During the French Revolution, she was able to escape with her head intact by hiding out in Montmartre where the incorrigible dancer continued to stage erotic entertainments, this time using puppets, for those surviving members of the ancien régime who climbed the hill after her, cherishing their memories of her in her glory days. Paris continues to honour her memory. A chiselled bust of Guimard has pride of place in the foyer de la danse of the Opéra Garnier. There the celebrated dancer with a racy past presides over all the other ballerinas who have come after her, serving as their muse. I think Guimard would relish the irony of that. Her own letters which survive to this day show her to have been a ballerina with a wicked sense of humour! I admire her guts and staying power.
You describe the history of ballerinas as plagued by power struggles, exploitation, and wrestling with the female ideals of the time. At what points were ballerinas actually more emancipated than the average woman?
Believe it or not, ballerinas who were more emancipated than the average women belonged to the 17th and 18th centuries – and not the modern era as you might well think. Largely this is because of Louis XIV who early on passed a law exempting all professional women of the theatre from the authority of their husbands and fathers and from persecution by the law. The first ballerinas were servants of the state and they given unprecedented protections and freedoms, making them unique in comparison to other women of their day. Many ballerinas took advantage of these freedoms to carve out their destinies as they saw fit. Some, like the aforementioned Guimard, were able to rise to the highest echelons of their society even when of low birth. This was quite an accomplishment and it as largely as a result of the ballet.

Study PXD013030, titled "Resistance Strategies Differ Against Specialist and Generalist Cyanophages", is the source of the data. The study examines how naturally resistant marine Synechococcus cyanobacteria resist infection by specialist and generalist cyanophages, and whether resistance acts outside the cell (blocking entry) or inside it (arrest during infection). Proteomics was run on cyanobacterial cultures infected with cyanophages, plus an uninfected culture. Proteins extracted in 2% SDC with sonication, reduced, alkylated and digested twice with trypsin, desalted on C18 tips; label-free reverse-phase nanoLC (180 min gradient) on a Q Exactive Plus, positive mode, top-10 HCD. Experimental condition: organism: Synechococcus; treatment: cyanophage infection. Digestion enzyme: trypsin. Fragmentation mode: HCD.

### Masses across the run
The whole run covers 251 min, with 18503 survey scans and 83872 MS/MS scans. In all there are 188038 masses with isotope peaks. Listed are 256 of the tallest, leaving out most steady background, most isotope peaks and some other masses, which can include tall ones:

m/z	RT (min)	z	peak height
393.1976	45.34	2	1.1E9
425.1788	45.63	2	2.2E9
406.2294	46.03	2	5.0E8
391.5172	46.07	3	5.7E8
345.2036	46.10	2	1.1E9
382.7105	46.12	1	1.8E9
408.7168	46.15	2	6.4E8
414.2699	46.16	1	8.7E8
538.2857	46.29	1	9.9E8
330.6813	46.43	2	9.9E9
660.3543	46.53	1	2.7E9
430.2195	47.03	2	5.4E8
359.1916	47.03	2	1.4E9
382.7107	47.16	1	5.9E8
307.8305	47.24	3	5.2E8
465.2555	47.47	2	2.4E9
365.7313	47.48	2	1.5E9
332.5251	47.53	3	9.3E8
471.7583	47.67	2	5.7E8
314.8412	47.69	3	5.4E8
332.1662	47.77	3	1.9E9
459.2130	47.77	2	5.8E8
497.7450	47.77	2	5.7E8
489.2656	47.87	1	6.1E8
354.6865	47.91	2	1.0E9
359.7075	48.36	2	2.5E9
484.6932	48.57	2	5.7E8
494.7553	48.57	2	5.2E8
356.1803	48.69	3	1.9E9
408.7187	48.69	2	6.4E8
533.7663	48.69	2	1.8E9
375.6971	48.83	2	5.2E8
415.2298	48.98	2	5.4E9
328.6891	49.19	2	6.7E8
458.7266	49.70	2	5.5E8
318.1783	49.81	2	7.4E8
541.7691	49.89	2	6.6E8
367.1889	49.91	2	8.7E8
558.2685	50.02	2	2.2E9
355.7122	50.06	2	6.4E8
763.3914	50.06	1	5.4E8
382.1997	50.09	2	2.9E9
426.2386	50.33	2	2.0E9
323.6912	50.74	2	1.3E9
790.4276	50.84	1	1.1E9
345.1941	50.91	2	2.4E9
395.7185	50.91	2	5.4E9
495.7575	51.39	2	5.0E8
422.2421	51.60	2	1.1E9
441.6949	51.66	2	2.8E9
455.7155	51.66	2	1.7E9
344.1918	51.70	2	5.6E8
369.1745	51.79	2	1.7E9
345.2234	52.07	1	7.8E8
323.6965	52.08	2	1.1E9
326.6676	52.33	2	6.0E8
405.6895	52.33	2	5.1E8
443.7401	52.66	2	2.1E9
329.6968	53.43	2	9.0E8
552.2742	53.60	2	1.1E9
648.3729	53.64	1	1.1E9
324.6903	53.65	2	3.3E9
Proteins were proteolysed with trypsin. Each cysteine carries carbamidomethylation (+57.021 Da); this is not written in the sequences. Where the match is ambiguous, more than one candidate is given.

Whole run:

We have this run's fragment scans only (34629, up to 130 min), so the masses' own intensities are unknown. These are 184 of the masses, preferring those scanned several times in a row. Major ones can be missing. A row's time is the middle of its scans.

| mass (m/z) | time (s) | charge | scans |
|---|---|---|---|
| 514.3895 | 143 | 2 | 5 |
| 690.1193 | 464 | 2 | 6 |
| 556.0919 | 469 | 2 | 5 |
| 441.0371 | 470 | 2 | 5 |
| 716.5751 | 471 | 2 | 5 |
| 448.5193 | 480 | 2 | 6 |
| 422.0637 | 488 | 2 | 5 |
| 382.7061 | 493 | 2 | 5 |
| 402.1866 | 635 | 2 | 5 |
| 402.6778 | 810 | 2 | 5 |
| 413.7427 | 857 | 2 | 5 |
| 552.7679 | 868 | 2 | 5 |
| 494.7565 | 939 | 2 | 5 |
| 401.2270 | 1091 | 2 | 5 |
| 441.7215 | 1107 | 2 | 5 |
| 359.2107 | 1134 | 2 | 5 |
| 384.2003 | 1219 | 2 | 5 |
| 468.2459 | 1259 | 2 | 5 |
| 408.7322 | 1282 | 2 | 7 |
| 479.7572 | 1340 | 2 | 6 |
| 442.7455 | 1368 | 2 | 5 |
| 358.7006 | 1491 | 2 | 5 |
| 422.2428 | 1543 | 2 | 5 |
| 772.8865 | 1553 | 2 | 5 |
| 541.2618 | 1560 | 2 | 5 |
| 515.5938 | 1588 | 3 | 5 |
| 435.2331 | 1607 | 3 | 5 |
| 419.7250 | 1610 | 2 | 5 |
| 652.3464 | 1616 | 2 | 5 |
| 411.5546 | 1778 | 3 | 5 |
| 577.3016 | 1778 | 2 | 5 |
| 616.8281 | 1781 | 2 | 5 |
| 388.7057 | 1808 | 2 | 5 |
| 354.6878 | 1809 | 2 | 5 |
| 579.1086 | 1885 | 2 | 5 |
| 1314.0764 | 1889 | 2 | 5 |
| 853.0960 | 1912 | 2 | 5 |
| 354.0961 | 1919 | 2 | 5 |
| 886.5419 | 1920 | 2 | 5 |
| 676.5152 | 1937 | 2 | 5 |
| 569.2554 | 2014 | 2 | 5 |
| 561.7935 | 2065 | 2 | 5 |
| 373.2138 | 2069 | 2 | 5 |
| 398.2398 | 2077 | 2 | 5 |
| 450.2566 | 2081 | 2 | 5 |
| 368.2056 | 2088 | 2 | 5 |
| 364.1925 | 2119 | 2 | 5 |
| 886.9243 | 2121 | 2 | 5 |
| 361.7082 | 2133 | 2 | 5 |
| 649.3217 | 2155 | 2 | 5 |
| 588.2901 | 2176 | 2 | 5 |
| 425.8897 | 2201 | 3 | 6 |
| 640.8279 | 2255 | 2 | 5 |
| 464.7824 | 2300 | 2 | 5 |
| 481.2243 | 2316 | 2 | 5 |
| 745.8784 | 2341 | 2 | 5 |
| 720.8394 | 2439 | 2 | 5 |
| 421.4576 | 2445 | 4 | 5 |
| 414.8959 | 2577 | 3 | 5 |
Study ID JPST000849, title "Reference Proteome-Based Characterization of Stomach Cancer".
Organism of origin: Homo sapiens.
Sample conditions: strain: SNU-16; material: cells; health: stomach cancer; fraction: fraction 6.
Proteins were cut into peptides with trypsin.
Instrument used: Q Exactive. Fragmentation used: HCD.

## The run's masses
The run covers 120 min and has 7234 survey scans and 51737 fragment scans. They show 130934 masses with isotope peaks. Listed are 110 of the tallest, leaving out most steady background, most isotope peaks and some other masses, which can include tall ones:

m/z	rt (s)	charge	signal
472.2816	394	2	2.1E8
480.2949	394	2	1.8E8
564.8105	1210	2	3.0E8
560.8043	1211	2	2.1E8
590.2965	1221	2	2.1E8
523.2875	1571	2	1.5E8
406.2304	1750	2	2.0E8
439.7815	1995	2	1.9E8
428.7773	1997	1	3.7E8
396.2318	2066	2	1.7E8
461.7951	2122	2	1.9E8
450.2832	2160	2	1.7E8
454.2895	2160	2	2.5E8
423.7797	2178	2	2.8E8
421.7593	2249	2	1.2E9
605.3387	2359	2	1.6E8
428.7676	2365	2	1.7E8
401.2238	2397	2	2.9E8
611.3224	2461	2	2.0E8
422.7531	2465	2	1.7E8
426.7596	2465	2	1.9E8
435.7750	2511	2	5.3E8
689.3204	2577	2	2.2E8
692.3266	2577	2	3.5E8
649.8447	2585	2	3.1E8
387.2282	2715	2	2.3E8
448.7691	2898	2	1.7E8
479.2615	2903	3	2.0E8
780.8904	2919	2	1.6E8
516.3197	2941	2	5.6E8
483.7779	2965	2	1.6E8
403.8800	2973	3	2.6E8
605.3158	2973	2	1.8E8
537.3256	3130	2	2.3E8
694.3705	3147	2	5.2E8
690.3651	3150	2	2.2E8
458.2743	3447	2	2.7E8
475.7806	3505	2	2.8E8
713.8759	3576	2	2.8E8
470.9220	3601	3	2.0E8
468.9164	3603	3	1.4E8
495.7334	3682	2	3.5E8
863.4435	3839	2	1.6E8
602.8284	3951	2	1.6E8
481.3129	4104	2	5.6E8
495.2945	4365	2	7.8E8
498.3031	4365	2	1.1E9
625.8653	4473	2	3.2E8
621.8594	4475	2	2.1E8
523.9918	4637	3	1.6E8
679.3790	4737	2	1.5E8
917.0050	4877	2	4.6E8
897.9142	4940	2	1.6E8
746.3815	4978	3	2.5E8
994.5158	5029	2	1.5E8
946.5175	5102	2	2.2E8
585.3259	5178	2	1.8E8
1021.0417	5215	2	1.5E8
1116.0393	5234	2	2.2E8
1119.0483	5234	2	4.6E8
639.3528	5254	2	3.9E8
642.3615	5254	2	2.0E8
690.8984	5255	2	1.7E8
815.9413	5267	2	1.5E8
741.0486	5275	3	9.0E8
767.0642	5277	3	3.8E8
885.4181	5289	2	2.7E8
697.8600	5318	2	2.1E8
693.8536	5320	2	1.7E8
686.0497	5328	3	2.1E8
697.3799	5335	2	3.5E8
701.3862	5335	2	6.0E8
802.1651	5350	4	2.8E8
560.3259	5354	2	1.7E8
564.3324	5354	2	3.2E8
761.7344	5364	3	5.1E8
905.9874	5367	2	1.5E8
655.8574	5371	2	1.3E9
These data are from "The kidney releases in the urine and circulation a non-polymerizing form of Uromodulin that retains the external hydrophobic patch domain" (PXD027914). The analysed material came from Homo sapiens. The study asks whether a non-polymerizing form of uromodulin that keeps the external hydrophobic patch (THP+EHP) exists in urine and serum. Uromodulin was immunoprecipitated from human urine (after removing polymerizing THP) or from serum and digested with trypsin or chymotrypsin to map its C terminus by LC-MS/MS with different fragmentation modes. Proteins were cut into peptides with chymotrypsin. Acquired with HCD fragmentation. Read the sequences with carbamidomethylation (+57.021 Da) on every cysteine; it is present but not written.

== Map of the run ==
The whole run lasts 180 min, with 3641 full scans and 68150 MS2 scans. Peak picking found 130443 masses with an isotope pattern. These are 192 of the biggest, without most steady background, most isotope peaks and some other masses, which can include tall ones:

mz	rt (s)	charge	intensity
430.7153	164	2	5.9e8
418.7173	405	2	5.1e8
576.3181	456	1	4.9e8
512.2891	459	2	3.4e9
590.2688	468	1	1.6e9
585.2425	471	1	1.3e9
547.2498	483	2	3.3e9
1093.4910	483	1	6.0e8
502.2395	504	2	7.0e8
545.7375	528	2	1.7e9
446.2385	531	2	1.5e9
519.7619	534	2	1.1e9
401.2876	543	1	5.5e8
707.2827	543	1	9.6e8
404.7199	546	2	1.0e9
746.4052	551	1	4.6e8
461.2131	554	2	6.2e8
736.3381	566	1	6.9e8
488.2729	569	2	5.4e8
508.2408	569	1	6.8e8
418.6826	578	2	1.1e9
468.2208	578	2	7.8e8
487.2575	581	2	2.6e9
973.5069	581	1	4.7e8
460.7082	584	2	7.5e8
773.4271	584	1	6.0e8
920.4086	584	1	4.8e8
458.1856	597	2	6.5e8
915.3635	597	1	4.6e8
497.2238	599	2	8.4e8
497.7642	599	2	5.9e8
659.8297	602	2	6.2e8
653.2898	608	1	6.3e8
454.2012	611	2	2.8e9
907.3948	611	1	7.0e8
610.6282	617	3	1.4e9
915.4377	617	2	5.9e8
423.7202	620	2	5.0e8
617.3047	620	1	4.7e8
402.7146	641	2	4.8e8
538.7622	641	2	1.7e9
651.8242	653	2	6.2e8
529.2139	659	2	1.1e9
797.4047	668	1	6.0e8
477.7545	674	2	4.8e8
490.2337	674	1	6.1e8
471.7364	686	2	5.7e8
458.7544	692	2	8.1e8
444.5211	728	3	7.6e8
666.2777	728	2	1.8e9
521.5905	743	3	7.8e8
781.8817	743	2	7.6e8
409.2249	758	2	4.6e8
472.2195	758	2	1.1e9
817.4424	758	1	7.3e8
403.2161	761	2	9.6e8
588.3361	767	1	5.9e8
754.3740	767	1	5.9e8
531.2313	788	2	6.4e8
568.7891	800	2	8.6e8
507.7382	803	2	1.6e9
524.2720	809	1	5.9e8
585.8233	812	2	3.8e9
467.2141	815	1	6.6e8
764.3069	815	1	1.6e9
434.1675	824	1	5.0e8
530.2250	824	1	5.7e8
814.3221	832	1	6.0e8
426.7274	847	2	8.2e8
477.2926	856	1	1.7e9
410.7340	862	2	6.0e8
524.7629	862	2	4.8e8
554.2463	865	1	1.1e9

You describe a period in pre-revolutionary France where there were women in their 40s dancing with much younger counterparts. How has that changed in recent history?
Actually, those ballerinas were in their 50s. See what I mean about the 18th century being better? Today, a ballerina could only wish for that kind of career longevity. Ballet today is so tough on the body that the average age of retirement is now 29. As for older female dancers dancing with younger partners, that can still happen. Look at Margot Fonteyn and Rudolf Nureyev: She was already well into her 40s, when the twentysomething Slavic stallion arrived on the scene and gave her dancing career a second life. But such January-May partnerships are rare. Ballet dancers today are more likely to be kids, not mature artists in the prime of life. And more’s the pity because with age a ballet dancer ripens.
Your coverage of Kimberly Glasco landed you in a difficult position with the National Ballet of Canada. How has this controversy affected your relationship to Ballet?
My relationship to ballet continues as it always has – I still love it. I still go to the shows and I still review ballet, and other genres of dance, for the online arts publication, Critics at Large. I am also Canadian correspondent for the Dance Gazette, the magazine of the Royal Academy of Dance in London, England, which is distributed to over 80 countries world wide.